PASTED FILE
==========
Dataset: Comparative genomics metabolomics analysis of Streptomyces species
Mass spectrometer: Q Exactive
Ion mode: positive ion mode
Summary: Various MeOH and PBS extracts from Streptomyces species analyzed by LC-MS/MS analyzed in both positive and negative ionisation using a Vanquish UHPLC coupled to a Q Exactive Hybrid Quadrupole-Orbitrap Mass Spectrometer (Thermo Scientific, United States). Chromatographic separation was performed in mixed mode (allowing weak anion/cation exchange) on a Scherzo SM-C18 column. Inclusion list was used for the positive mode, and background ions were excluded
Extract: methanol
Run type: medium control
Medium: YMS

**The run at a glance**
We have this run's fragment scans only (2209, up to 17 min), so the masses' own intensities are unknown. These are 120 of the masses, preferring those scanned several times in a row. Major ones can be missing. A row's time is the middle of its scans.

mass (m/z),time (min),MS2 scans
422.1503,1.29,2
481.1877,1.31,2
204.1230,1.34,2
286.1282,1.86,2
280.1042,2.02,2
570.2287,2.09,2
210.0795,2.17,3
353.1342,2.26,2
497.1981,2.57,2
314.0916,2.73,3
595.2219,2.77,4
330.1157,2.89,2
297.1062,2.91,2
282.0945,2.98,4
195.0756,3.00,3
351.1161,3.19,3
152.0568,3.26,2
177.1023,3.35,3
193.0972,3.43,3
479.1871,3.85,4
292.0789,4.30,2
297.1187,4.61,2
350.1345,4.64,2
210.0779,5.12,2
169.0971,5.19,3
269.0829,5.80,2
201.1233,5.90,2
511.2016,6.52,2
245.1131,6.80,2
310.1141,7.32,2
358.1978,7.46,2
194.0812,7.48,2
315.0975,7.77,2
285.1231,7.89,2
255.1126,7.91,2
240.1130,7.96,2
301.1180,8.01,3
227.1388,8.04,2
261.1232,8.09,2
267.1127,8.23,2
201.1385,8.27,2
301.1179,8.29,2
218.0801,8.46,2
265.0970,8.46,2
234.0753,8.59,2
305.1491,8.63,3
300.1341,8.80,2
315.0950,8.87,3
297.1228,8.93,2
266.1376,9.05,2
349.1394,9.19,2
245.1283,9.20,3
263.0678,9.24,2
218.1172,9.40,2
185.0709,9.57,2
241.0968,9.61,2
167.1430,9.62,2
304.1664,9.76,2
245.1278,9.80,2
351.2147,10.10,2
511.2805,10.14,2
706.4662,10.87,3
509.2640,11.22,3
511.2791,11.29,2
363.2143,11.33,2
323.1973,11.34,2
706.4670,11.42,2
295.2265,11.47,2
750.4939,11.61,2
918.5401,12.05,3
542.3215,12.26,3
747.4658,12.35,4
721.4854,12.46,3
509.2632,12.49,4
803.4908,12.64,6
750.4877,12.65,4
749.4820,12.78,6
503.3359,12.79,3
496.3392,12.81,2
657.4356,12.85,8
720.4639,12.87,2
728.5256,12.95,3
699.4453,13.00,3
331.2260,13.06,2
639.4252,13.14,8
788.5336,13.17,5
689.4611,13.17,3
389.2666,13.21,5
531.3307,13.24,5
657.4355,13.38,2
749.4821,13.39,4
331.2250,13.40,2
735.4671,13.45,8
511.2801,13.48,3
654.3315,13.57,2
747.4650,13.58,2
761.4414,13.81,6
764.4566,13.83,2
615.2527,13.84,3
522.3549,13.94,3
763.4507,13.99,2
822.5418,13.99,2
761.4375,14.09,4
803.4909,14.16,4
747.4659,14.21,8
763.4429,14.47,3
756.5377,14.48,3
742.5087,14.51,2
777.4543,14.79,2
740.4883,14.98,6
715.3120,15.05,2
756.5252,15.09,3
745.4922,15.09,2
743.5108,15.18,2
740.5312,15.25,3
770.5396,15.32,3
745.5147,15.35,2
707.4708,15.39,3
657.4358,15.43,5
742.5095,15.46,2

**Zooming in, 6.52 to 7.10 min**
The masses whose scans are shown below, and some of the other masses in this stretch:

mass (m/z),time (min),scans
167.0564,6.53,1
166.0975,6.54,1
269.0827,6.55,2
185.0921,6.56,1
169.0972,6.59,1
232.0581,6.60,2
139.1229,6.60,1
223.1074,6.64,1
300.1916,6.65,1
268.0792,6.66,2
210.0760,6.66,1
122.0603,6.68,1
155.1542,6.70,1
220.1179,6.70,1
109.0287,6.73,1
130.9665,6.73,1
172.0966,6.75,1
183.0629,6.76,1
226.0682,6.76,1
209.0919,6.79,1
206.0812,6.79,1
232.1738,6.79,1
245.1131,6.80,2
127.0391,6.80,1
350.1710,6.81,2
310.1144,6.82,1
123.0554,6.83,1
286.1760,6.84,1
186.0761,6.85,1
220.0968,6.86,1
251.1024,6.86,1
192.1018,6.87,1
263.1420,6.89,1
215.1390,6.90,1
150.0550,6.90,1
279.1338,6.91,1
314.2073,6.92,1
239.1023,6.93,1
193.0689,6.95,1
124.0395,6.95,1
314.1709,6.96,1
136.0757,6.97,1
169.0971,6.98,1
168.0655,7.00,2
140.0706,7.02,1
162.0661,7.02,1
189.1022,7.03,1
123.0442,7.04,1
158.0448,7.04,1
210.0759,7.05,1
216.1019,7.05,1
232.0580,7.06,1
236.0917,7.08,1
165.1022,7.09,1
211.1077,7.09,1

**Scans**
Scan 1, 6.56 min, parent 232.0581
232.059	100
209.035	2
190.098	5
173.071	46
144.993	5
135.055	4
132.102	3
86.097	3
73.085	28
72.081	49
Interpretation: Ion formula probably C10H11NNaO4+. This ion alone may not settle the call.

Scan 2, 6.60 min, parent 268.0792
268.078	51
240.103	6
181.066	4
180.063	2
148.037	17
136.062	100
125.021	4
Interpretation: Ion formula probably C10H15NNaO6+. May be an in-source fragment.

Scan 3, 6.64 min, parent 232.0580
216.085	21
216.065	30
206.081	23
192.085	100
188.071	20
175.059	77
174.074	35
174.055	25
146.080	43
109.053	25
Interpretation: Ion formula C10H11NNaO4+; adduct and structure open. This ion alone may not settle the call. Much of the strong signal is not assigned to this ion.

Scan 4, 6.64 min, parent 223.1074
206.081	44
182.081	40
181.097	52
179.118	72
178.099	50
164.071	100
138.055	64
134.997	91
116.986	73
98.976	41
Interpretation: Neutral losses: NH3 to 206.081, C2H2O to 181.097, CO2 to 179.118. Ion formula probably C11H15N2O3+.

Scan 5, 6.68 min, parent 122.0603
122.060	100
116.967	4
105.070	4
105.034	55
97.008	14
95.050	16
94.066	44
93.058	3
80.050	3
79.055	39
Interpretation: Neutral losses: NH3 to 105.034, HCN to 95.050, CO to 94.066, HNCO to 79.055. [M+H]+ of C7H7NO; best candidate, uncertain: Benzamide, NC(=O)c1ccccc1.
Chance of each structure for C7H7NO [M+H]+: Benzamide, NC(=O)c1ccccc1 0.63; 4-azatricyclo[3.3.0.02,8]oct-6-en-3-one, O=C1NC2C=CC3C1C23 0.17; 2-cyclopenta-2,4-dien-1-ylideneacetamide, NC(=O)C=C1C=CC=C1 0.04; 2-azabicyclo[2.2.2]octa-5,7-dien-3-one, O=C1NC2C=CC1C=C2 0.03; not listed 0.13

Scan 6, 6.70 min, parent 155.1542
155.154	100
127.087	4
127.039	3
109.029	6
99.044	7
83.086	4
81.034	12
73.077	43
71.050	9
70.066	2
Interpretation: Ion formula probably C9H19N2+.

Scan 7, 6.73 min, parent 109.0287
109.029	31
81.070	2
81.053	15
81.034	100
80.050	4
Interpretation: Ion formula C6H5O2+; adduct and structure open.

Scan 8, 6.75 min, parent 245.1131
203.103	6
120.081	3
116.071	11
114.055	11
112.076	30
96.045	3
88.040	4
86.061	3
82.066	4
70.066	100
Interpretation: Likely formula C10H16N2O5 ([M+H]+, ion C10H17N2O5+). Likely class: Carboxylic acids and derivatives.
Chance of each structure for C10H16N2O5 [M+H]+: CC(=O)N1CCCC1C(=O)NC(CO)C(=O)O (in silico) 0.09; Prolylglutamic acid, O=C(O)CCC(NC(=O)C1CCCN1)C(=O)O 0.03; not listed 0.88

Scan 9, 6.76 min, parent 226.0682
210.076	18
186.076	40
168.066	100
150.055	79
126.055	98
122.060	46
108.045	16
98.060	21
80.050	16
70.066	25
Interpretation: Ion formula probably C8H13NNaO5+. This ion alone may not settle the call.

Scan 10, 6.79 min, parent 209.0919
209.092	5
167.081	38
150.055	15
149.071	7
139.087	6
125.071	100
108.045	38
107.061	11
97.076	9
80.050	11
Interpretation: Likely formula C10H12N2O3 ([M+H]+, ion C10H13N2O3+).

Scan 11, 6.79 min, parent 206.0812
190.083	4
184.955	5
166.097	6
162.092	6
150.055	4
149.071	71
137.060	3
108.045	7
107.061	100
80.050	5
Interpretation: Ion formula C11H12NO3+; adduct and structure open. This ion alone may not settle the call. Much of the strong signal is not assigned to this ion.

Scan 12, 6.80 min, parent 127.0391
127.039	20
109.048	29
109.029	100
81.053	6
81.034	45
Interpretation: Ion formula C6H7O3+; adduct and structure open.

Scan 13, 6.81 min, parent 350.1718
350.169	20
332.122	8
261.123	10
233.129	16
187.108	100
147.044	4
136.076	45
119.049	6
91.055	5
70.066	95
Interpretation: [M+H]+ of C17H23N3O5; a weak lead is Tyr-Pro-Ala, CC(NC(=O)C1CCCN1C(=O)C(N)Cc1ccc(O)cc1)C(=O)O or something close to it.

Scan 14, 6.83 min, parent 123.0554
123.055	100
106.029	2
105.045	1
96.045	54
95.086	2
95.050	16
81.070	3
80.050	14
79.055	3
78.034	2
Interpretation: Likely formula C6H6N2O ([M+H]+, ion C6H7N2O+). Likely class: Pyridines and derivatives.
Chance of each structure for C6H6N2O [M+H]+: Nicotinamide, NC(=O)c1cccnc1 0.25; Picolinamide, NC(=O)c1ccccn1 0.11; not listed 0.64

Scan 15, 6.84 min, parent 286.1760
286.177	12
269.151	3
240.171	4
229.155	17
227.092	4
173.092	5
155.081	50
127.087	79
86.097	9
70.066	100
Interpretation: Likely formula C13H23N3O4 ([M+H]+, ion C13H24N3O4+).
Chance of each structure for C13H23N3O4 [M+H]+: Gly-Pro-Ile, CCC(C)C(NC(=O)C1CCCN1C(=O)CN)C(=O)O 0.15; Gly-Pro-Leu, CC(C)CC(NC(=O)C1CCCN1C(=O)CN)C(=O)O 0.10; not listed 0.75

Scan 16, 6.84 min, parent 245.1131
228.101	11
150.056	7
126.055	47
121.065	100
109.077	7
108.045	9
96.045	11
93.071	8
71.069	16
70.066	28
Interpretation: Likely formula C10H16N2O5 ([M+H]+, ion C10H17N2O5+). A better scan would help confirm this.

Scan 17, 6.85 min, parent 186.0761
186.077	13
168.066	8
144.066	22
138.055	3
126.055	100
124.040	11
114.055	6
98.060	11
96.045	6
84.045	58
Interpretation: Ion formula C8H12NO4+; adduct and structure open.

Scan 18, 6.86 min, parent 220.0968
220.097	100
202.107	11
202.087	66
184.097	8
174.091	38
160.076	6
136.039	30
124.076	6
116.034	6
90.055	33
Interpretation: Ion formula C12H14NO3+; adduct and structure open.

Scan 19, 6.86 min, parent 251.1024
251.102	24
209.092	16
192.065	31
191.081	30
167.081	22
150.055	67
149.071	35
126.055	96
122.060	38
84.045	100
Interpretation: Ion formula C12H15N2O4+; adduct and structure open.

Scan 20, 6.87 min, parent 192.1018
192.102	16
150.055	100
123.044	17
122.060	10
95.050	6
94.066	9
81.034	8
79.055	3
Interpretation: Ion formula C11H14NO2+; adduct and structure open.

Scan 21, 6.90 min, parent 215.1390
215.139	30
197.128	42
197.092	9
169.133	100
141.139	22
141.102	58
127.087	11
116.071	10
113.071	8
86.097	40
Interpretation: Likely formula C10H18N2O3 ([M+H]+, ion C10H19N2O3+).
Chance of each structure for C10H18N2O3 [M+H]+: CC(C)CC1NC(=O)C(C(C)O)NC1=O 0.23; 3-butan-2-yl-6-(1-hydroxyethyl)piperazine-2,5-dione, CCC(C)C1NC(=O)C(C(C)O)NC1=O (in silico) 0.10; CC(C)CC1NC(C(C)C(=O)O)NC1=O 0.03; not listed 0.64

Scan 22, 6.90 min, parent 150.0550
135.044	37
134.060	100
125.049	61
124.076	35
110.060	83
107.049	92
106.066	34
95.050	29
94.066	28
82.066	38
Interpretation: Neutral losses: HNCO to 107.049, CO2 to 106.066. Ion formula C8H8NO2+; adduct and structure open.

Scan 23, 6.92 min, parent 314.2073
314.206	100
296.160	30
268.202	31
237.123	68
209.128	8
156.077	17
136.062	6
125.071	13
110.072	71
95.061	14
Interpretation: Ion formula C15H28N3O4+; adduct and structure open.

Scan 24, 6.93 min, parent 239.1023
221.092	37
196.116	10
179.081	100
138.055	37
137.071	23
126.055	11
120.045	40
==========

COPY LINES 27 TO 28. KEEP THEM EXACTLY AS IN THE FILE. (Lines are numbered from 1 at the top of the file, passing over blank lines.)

152.0568,3.26,2
177.1023,3.35,3